Silent No More (I Hope)

broken pencilI haven’t written in a while.  Not REALLY written.  I’ve posted a couple of things that really resonated with me, that were (are) pertinent to where my head has been these past few months, but nothing really from me.  My husband has said on a number of occasions that I need to get back to writing, and he’s right.  It sustains me, revives me, and most of all, it’s an outlet for my thoughts that are otherwise being shared with him in the middle of the night when he would rather sleep.

tumblr_mbwn4qH6uI1qdfyefo1_1280I have felt the weight of writer’s block for a while, and I’ve wondered…a lot…why it has suffocated my desire to write for so long.  Especially since I know that the longer I go, the harder it is to start back again, and the more of an unspoken (and unwritten) victory there is for silence.  I do not want the silence to win.

The annual Blogging A-Z Challenge took place this month, and sadly I was unable to participate…for a variety of reasons, not the least of which was starting out the month of April quite sick.  But beyond that, and beyond feeling wholly uninspired to write for the past several months, I have been practicing the piano like a fiend.  It’s a good thing, and unlike the practice sessions of my childhood, where I would count the minutes until the required time had elapsed, I have to keep a close eye on the time now or I will blow by appointments, school pick up, and the like because my head is so immersed in the music.  Never in my life did I anticipate this…not just an enjoyment of the work, but a craving to get at it and stay at it until the music is mastered.  (And if you are a musician, you know the music is rarely ever “mastered,” just prepared enough for public consumption.  There is always room for improvement.)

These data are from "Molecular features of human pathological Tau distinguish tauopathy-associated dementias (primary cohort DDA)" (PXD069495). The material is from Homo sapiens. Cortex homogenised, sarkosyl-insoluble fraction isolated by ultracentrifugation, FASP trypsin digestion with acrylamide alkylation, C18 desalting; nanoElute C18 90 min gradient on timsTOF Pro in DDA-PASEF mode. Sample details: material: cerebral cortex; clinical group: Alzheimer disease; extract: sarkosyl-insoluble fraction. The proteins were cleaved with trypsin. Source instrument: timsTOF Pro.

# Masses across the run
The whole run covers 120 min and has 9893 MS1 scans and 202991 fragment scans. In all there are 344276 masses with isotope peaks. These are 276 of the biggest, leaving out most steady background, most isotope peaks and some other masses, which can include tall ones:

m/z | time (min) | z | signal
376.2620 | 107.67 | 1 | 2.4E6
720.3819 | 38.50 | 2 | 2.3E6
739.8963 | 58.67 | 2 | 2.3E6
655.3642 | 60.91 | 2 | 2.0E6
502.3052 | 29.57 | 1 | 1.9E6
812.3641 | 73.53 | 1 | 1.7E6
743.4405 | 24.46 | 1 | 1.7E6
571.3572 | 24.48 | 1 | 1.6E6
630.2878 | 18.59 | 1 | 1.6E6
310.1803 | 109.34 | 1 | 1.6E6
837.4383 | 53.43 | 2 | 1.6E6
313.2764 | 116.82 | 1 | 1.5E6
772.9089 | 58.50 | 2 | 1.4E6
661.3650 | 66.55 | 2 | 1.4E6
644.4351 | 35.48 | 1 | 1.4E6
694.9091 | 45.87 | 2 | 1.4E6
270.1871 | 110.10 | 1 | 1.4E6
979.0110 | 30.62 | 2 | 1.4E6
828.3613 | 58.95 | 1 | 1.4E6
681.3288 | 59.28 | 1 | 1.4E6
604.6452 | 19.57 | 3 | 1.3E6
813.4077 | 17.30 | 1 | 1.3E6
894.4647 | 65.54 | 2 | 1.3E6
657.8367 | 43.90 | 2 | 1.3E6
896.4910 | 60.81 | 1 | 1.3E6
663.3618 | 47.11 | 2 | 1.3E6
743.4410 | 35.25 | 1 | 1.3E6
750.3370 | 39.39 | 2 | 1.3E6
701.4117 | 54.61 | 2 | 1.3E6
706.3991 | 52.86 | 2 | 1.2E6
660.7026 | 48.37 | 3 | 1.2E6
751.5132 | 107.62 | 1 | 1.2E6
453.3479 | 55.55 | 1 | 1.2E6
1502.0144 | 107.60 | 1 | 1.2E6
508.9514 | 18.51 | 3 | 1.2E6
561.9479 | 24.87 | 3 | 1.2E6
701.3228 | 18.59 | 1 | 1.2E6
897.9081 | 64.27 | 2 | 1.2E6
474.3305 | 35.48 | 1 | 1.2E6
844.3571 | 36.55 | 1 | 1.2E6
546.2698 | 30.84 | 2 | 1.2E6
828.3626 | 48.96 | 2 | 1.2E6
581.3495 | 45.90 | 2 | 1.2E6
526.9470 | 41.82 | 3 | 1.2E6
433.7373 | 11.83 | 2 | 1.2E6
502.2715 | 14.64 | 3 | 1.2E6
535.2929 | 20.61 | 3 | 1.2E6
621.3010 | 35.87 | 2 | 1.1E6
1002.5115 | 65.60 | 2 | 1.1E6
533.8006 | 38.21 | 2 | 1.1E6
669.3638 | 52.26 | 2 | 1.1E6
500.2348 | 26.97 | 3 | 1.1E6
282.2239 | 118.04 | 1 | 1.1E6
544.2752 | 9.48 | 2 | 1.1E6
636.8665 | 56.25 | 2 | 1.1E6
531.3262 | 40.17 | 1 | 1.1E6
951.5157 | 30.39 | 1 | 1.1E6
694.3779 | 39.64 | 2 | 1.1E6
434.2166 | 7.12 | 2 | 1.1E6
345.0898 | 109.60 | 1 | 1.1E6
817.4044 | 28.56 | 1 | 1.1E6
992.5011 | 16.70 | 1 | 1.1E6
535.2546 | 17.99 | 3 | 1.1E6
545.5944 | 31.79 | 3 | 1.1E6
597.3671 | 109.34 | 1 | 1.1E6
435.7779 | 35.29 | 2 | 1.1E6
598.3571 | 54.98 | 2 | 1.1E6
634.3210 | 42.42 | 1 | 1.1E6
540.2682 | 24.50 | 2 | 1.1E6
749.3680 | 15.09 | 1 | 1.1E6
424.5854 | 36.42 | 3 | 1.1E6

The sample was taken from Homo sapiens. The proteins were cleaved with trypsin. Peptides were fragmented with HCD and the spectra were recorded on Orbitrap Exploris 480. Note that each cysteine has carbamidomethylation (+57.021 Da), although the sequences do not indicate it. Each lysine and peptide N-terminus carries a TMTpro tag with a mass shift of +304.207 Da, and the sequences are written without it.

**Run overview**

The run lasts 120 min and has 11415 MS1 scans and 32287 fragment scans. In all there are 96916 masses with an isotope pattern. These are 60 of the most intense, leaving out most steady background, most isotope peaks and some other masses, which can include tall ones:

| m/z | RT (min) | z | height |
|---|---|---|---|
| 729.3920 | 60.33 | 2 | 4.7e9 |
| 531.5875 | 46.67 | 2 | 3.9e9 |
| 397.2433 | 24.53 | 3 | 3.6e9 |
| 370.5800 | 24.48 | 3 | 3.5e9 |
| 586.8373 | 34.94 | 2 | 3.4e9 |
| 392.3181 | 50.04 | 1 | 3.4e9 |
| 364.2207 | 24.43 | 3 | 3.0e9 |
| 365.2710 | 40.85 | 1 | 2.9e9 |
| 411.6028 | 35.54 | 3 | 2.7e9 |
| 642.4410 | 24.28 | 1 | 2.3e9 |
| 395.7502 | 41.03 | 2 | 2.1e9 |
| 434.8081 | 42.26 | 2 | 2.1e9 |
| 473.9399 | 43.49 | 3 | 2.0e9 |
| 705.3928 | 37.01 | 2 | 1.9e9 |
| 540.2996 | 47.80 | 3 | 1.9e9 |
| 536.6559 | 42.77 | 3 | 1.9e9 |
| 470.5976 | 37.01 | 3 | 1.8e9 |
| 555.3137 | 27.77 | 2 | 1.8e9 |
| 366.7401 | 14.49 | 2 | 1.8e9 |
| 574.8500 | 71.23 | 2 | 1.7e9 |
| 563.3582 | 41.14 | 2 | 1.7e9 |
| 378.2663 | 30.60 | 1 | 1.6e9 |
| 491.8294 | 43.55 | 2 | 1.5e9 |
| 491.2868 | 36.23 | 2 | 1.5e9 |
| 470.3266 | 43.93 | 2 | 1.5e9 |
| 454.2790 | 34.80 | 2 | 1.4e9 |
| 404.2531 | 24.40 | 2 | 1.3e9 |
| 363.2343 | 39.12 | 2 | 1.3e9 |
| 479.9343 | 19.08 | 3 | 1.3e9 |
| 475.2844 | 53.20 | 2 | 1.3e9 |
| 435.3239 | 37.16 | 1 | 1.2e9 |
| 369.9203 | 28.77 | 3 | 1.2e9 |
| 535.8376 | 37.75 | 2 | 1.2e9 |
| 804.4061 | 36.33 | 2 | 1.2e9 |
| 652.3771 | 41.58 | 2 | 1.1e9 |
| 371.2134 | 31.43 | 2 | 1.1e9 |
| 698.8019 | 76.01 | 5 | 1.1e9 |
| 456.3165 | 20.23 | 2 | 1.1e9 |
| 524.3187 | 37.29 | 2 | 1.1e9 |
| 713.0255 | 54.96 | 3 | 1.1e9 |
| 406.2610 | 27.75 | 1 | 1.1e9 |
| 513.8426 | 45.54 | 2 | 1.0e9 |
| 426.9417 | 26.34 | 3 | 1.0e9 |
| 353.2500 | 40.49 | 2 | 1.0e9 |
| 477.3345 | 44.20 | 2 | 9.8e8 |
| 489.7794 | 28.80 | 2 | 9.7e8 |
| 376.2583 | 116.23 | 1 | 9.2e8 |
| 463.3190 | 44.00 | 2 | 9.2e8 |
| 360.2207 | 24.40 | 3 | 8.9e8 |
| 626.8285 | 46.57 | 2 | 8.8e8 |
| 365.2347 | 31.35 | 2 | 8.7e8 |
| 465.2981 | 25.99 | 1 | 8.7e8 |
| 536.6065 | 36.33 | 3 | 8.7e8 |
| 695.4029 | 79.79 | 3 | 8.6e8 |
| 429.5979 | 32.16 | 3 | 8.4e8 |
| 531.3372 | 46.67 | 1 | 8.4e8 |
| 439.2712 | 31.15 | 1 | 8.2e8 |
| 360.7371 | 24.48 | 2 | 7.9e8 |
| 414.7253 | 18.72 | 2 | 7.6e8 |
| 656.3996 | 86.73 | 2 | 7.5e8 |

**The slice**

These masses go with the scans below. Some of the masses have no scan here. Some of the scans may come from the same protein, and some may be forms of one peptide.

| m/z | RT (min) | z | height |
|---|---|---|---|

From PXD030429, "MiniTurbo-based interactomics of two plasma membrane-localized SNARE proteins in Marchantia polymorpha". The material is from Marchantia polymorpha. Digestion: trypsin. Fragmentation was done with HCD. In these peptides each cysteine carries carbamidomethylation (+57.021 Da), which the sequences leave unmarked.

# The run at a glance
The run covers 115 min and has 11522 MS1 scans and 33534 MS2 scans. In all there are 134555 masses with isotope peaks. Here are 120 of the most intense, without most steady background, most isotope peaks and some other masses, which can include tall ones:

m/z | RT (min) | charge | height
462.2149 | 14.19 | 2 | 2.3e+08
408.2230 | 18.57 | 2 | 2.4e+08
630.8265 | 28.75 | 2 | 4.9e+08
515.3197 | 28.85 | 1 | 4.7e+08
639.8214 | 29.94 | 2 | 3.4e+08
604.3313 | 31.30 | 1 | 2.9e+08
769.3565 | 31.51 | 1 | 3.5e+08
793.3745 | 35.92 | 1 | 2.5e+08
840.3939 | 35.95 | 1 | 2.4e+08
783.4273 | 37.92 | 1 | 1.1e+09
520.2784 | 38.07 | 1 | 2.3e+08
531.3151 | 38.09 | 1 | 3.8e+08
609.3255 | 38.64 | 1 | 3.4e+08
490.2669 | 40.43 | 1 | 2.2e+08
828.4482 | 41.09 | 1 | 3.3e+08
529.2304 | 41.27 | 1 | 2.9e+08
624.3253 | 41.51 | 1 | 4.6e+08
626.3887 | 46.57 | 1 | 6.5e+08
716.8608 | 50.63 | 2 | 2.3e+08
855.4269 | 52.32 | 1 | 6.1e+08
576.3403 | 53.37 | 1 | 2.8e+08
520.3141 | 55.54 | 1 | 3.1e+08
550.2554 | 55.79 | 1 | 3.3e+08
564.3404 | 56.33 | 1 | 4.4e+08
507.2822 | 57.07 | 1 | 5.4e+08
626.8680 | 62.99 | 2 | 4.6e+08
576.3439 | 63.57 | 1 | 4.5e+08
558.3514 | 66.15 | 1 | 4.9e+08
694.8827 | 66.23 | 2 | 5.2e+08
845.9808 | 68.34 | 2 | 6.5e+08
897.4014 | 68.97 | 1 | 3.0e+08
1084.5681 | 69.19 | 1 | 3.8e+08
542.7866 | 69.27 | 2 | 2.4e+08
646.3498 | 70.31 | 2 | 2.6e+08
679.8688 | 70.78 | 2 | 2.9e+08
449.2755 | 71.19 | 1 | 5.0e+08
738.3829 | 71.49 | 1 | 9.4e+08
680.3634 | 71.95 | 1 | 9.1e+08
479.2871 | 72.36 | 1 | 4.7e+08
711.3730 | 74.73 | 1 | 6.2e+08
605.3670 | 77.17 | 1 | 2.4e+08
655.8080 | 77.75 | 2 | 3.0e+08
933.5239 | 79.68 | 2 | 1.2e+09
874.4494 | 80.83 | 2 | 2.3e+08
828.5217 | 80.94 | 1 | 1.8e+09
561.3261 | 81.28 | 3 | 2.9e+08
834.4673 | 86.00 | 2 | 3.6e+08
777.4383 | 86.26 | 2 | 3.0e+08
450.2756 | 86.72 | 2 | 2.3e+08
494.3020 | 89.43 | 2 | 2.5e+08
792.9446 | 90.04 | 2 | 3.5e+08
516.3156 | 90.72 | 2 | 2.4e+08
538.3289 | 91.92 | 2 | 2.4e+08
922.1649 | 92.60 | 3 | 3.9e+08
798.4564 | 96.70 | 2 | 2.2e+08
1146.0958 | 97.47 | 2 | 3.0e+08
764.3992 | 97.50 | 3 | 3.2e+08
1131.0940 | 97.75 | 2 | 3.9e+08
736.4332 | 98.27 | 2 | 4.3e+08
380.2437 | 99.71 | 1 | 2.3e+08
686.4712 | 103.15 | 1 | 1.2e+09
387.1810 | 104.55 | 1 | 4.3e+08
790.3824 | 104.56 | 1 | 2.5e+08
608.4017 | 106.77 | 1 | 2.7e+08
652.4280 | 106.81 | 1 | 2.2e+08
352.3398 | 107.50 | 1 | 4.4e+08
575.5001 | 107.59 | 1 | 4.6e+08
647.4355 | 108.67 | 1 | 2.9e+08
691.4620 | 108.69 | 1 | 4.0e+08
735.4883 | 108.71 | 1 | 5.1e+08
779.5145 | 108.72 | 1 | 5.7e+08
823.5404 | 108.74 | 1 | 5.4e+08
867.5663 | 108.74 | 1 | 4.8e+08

music_image001All this is a preamble to say that never in my life did I think I would play for church…and by play, I mean lead the music from the piano.  Not only did I not anticipate that eventuality, but (more importantly) I did not anticipate enjoying it.  Seriously, I have a fairly well developed case of stage fright, and the thought of actually speaking in front of a group gives me jitters and cold sweats, far beyond the normal performance nerves that I have always had.  I was a bit terrified to take this on, even on this temporary basis, because of fears that I would screw up enormously (I have), make lots of obvious mistakes (I have), constantly battle nerves (I do), and ultimately be a distraction to the worship service.  Never did I think I would love it, but I do…as long as I never have to speak up front. I’m serious!